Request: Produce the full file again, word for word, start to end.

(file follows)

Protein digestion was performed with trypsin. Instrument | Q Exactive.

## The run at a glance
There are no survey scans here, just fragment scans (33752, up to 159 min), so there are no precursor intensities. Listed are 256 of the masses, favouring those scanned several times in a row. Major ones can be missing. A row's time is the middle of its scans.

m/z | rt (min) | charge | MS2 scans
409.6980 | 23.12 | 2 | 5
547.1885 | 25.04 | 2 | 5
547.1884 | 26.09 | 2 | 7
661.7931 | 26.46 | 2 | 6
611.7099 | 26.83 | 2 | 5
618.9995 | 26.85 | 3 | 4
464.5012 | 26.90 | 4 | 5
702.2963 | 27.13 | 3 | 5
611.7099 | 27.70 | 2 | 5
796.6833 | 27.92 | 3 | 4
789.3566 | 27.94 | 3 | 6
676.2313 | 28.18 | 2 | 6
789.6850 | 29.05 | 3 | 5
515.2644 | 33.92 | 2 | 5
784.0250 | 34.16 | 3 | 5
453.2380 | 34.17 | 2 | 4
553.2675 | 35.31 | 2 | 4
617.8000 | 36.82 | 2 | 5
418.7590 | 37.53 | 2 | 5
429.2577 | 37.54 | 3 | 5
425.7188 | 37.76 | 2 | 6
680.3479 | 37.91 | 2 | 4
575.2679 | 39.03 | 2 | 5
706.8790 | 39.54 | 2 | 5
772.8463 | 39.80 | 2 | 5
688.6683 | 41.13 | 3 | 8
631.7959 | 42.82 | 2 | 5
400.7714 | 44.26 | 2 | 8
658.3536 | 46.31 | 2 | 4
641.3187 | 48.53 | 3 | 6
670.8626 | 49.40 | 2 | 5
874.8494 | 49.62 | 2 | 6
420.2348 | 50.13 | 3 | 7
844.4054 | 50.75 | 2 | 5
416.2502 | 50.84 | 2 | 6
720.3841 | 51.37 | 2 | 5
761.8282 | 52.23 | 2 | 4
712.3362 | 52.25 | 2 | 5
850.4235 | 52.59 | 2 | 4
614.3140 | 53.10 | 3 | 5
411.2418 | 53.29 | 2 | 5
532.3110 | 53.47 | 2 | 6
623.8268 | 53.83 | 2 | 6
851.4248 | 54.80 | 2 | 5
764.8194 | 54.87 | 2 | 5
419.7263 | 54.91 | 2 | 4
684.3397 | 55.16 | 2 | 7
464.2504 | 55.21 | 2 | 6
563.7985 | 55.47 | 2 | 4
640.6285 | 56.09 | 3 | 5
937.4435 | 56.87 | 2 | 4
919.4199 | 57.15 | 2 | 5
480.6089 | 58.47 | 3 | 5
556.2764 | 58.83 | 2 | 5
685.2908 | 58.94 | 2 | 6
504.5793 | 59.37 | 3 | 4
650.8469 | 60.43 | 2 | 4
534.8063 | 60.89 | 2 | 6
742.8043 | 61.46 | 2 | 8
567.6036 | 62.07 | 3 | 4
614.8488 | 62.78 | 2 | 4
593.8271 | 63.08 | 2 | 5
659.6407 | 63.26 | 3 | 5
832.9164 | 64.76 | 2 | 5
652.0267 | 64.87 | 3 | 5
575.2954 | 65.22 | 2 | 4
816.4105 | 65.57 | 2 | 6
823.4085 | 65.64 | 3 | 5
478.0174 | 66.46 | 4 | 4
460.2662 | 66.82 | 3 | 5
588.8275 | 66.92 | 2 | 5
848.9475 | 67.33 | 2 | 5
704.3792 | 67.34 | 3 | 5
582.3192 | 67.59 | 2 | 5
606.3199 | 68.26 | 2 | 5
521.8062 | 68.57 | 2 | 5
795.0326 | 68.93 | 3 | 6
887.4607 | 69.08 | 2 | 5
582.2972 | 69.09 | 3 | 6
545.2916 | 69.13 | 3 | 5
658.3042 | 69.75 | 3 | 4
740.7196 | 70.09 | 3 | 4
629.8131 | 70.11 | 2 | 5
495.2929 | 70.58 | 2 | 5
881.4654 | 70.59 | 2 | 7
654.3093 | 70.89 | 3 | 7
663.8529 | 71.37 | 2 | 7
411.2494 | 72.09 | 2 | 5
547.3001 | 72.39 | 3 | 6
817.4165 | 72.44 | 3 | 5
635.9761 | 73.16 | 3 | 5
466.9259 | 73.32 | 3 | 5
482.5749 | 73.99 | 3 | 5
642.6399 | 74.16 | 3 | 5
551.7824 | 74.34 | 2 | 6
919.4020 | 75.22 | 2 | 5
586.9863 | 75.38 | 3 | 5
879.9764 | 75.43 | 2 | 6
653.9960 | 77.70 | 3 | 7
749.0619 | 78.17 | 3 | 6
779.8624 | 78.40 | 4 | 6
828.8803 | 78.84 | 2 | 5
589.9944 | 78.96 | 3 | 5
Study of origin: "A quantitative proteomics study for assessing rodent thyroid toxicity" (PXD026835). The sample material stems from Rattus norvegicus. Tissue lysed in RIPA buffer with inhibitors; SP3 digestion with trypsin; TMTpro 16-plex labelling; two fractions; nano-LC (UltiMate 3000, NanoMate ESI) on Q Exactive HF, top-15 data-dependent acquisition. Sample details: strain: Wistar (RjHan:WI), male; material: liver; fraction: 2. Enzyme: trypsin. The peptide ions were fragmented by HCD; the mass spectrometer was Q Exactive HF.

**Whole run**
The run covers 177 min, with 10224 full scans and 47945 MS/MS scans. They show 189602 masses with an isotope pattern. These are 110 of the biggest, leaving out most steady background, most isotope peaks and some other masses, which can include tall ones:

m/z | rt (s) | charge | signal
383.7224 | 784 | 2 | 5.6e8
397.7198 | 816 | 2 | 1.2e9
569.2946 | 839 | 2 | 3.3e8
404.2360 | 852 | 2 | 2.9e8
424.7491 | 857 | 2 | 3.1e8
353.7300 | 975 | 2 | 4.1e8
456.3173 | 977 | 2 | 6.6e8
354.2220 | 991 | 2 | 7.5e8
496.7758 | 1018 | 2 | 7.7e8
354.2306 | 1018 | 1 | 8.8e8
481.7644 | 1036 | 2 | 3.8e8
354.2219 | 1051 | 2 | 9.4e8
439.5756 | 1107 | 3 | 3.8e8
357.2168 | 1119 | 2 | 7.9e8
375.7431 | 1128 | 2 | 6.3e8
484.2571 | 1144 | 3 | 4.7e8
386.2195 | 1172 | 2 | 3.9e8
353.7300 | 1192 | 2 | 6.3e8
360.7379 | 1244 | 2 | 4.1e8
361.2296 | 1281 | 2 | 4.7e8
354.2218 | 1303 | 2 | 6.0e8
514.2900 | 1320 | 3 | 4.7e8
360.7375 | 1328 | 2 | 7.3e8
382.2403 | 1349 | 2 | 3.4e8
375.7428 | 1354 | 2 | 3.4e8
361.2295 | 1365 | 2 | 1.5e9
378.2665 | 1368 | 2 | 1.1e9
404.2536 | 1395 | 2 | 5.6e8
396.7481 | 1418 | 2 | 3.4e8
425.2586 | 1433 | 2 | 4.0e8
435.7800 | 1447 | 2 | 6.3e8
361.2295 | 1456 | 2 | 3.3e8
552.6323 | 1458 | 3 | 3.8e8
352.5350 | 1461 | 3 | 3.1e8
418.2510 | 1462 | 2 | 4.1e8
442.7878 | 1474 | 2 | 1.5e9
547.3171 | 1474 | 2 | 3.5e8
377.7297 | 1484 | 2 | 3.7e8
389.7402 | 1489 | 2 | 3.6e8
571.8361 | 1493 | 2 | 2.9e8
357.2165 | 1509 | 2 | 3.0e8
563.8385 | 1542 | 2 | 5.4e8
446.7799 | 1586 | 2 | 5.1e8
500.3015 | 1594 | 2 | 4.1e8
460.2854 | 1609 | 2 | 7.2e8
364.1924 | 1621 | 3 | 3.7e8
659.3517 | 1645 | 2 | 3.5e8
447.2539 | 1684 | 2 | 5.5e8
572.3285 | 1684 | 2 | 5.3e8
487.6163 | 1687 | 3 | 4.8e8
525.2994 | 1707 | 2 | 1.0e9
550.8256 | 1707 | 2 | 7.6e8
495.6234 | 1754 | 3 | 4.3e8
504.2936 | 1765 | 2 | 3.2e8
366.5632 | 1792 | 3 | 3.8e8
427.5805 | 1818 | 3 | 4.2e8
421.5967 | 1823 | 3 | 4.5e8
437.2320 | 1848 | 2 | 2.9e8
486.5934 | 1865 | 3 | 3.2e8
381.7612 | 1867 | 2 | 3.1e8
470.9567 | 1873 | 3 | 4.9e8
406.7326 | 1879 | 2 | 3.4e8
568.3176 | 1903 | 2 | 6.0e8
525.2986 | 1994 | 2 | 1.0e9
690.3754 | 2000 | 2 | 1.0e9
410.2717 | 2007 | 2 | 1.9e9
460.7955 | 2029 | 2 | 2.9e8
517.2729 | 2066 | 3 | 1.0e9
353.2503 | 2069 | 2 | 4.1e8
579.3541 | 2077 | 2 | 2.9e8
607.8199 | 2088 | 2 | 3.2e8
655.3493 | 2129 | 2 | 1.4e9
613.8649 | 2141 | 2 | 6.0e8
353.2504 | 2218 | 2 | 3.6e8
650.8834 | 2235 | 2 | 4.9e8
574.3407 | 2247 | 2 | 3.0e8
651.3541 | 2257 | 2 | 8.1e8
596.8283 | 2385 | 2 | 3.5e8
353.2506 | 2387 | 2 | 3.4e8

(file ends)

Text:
Protein digestion was performed with trypsin. Instrument | Q Exactive.

## The run at a glance
There are no survey scans here, just fragment scans (33752, up to 159 min), so there are no precursor intensities. Listed are 256 of the masses, favouring those scanned several times in a row. Major ones can be missing. A row's time is the middle of its scans.

m/z | rt (min) | charge | MS2 scans
409.6980 | 23.12 | 2 | 5
547.1885 | 25.04 | 2 | 5
547.1884 | 26.09 | 2 | 7
661.7931 | 26.46 | 2 | 6
611.7099 | 26.83 | 2 | 5
618.9995 | 26.85 | 3 | 4
464.5012 | 26.90 | 4 | 5
702.2963 | 27.13 | 3 | 5
611.7099 | 27.70 | 2 | 5
796.6833 | 27.92 | 3 | 4
789.3566 | 27.94 | 3 | 6
676.2313 | 28.18 | 2 | 6
789.6850 | 29.05 | 3 | 5
515.2644 | 33.92 | 2 | 5
784.0250 | 34.16 | 3 | 5
453.2380 | 34.17 | 2 | 4
553.2675 | 35.31 | 2 | 4
617.8000 | 36.82 | 2 | 5
418.7590 | 37.53 | 2 | 5
429.2577 | 37.54 | 3 | 5
425.7188 | 37.76 | 2 | 6
680.3479 | 37.91 | 2 | 4
575.2679 | 39.03 | 2 | 5
706.8790 | 39.54 | 2 | 5
772.8463 | 39.80 | 2 | 5
688.6683 | 41.13 | 3 | 8
631.7959 | 42.82 | 2 | 5
400.7714 | 44.26 | 2 | 8
658.3536 | 46.31 | 2 | 4
641.3187 | 48.53 | 3 | 6
670.8626 | 49.40 | 2 | 5
874.8494 | 49.62 | 2 | 6
420.2348 | 50.13 | 3 | 7
844.4054 | 50.75 | 2 | 5
416.2502 | 50.84 | 2 | 6
720.3841 | 51.37 | 2 | 5
761.8282 | 52.23 | 2 | 4
712.3362 | 52.25 | 2 | 5
850.4235 | 52.59 | 2 | 4
614.3140 | 53.10 | 3 | 5
411.2418 | 53.29 | 2 | 5
532.3110 | 53.47 | 2 | 6
623.8268 | 53.83 | 2 | 6
851.4248 | 54.80 | 2 | 5
764.8194 | 54.87 | 2 | 5
419.7263 | 54.91 | 2 | 4
684.3397 | 55.16 | 2 | 7
464.2504 | 55.21 | 2 | 6
563.7985 | 55.47 | 2 | 4
640.6285 | 56.09 | 3 | 5
937.4435 | 56.87 | 2 | 4
919.4199 | 57.15 | 2 | 5
480.6089 | 58.47 | 3 | 5
556.2764 | 58.83 | 2 | 5
685.2908 | 58.94 | 2 | 6
504.5793 | 59.37 | 3 | 4
650.8469 | 60.43 | 2 | 4
534.8063 | 60.89 | 2 | 6
742.8043 | 61.46 | 2 | 8
567.6036 | 62.07 | 3 | 4
614.8488 | 62.78 | 2 | 4
593.8271 | 63.08 | 2 | 5
659.6407 | 63.26 | 3 | 5
832.9164 | 64.76 | 2 | 5
652.0267 | 64.87 | 3 | 5
575.2954 | 65.22 | 2 | 4
816.4105 | 65.57 | 2 | 6
823.4085 | 65.64 | 3 | 5
478.0174 | 66.46 | 4 | 4
460.2662 | 66.82 | 3 | 5
588.8275 | 66.92 | 2 | 5
848.9475 | 67.33 | 2 | 5
704.3792 | 67.34 | 3 | 5
582.3192 | 67.59 | 2 | 5
606.3199 | 68.26 | 2 | 5
521.8062 | 68.57 | 2 | 5
795.0326 | 68.93 | 3 | 6
887.4607 | 69.08 | 2 | 5
582.2972 | 69.09 | 3 | 6
545.2916 | 69.13 | 3 | 5
658.3042 | 69.75 | 3 | 4
740.7196 | 70.09 | 3 | 4
629.8131 | 70.11 | 2 | 5
495.2929 | 70.58 | 2 | 5
881.4654 | 70.59 | 2 | 7
654.3093 | 70.89 | 3 | 7
663.8529 | 71.37 | 2 | 7
411.2494 | 72.09 | 2 | 5
547.3001 | 72.39 | 3 | 6
817.4165 | 72.44 | 3 | 5
635.9761 | 73.16 | 3 | 5
466.9259 | 73.32 | 3 | 5
482.5749 | 73.99 | 3 | 5
642.6399 | 74.16 | 3 | 5
551.7824 | 74.34 | 2 | 6
919.4020 | 75.22 | 2 | 5
586.9863 | 75.38 | 3 | 5
879.9764 | 75.43 | 2 | 6
653.9960 | 77.70 | 3 | 7
749.0619 | 78.17 | 3 | 6
779.8624 | 78.40 | 4 | 6
828.8803 | 78.84 | 2 | 5
589.9944 | 78.96 | 3 | 5
Study of origin: "A quantitative proteomics study for assessing rodent thyroid toxicity" (PXD026835). The sample material stems from Rattus norvegicus. Tissue lysed in RIPA buffer with inhibitors; SP3 digestion with trypsin; TMTpro 16-plex labelling; two fractions; nano-LC (UltiMate 3000, NanoMate ESI) on Q Exactive HF, top-15 data-dependent acquisition. Sample details: strain: Wistar (RjHan:WI), male; material: liver; fraction: 2. Enzyme: trypsin. The peptide ions were fragmented by HCD; the mass spectrometer was Q Exactive HF.

**Whole run**
The run covers 177 min, with 10224 full scans and 47945 MS/MS scans. They show 189602 masses with an isotope pattern. These are 110 of the biggest, leaving out most steady background, most isotope peaks and some other masses, which can include tall ones:

m/z | rt (s) | charge | signal
383.7224 | 784 | 2 | 5.6e8
397.7198 | 816 | 2 | 1.2e9
569.2946 | 839 | 2 | 3.3e8
404.2360 | 852 | 2 | 2.9e8
424.7491 | 857 | 2 | 3.1e8
353.7300 | 975 | 2 | 4.1e8
456.3173 | 977 | 2 | 6.6e8
354.2220 | 991 | 2 | 7.5e8
496.7758 | 1018 | 2 | 7.7e8
354.2306 | 1018 | 1 | 8.8e8
481.7644 | 1036 | 2 | 3.8e8
354.2219 | 1051 | 2 | 9.4e8
439.5756 | 1107 | 3 | 3.8e8
357.2168 | 1119 | 2 | 7.9e8
375.7431 | 1128 | 2 | 6.3e8
484.2571 | 1144 | 3 | 4.7e8
386.2195 | 1172 | 2 | 3.9e8
353.7300 | 1192 | 2 | 6.3e8
360.7379 | 1244 | 2 | 4.1e8
361.2296 | 1281 | 2 | 4.7e8
354.2218 | 1303 | 2 | 6.0e8
514.2900 | 1320 | 3 | 4.7e8
360.7375 | 1328 | 2 | 7.3e8
382.2403 | 1349 | 2 | 3.4e8
375.7428 | 1354 | 2 | 3.4e8
361.2295 | 1365 | 2 | 1.5e9
378.2665 | 1368 | 2 | 1.1e9
404.2536 | 1395 | 2 | 5.6e8
396.7481 | 1418 | 2 | 3.4e8
425.2586 | 1433 | 2 | 4.0e8
435.7800 | 1447 | 2 | 6.3e8
361.2295 | 1456 | 2 | 3.3e8
552.6323 | 1458 | 3 | 3.8e8
352.5350 | 1461 | 3 | 3.1e8
418.2510 | 1462 | 2 | 4.1e8
442.7878 | 1474 | 2 | 1.5e9
547.3171 | 1474 | 2 | 3.5e8
377.7297 | 1484 | 2 | 3.7e8
389.7402 | 1489 | 2 | 3.6e8
571.8361 | 1493 | 2 | 2.9e8
357.2165 | 1509 | 2 | 3.0e8
563.8385 | 1542 | 2 | 5.4e8
446.7799 | 1586 | 2 | 5.1e8
500.3015 | 1594 | 2 | 4.1e8
460.2854 | 1609 | 2 | 7.2e8
364.1924 | 1621 | 3 | 3.7e8
659.3517 | 1645 | 2 | 3.5e8
447.2539 | 1684 | 2 | 5.5e8
572.3285 | 1684 | 2 | 5.3e8
487.6163 | 1687 | 3 | 4.8e8
525.2994 | 1707 | 2 | 1.0e9
550.8256 | 1707 | 2 | 7.6e8
495.6234 | 1754 | 3 | 4.3e8
504.2936 | 1765 | 2 | 3.2e8
366.5632 | 1792 | 3 | 3.8e8
427.5805 | 1818 | 3 | 4.2e8
421.5967 | 1823 | 3 | 4.5e8
437.2320 | 1848 | 2 | 2.9e8
486.5934 | 1865 | 3 | 3.2e8
381.7612 | 1867 | 2 | 3.1e8
470.9567 | 1873 | 3 | 4.9e8
406.7326 | 1879 | 2 | 3.4e8
568.3176 | 1903 | 2 | 6.0e8
525.2986 | 1994 | 2 | 1.0e9
690.3754 | 2000 | 2 | 1.0e9
410.2717 | 2007 | 2 | 1.9e9
460.7955 | 2029 | 2 | 2.9e8
517.2729 | 2066 | 3 | 1.0e9
353.2503 | 2069 | 2 | 4.1e8
579.3541 | 2077 | 2 | 2.9e8
607.8199 | 2088 | 2 | 3.2e8
655.3493 | 2129 | 2 | 1.4e9
613.8649 | 2141 | 2 | 6.0e8
353.2504 | 2218 | 2 | 3.6e8
650.8834 | 2235 | 2 | 4.9e8
574.3407 | 2247 | 2 | 3.0e8
651.3541 | 2257 | 2 | 8.1e8
596.8283 | 2385 | 2 | 3.5e8
353.2506 | 2387 | 2 | 3.4e8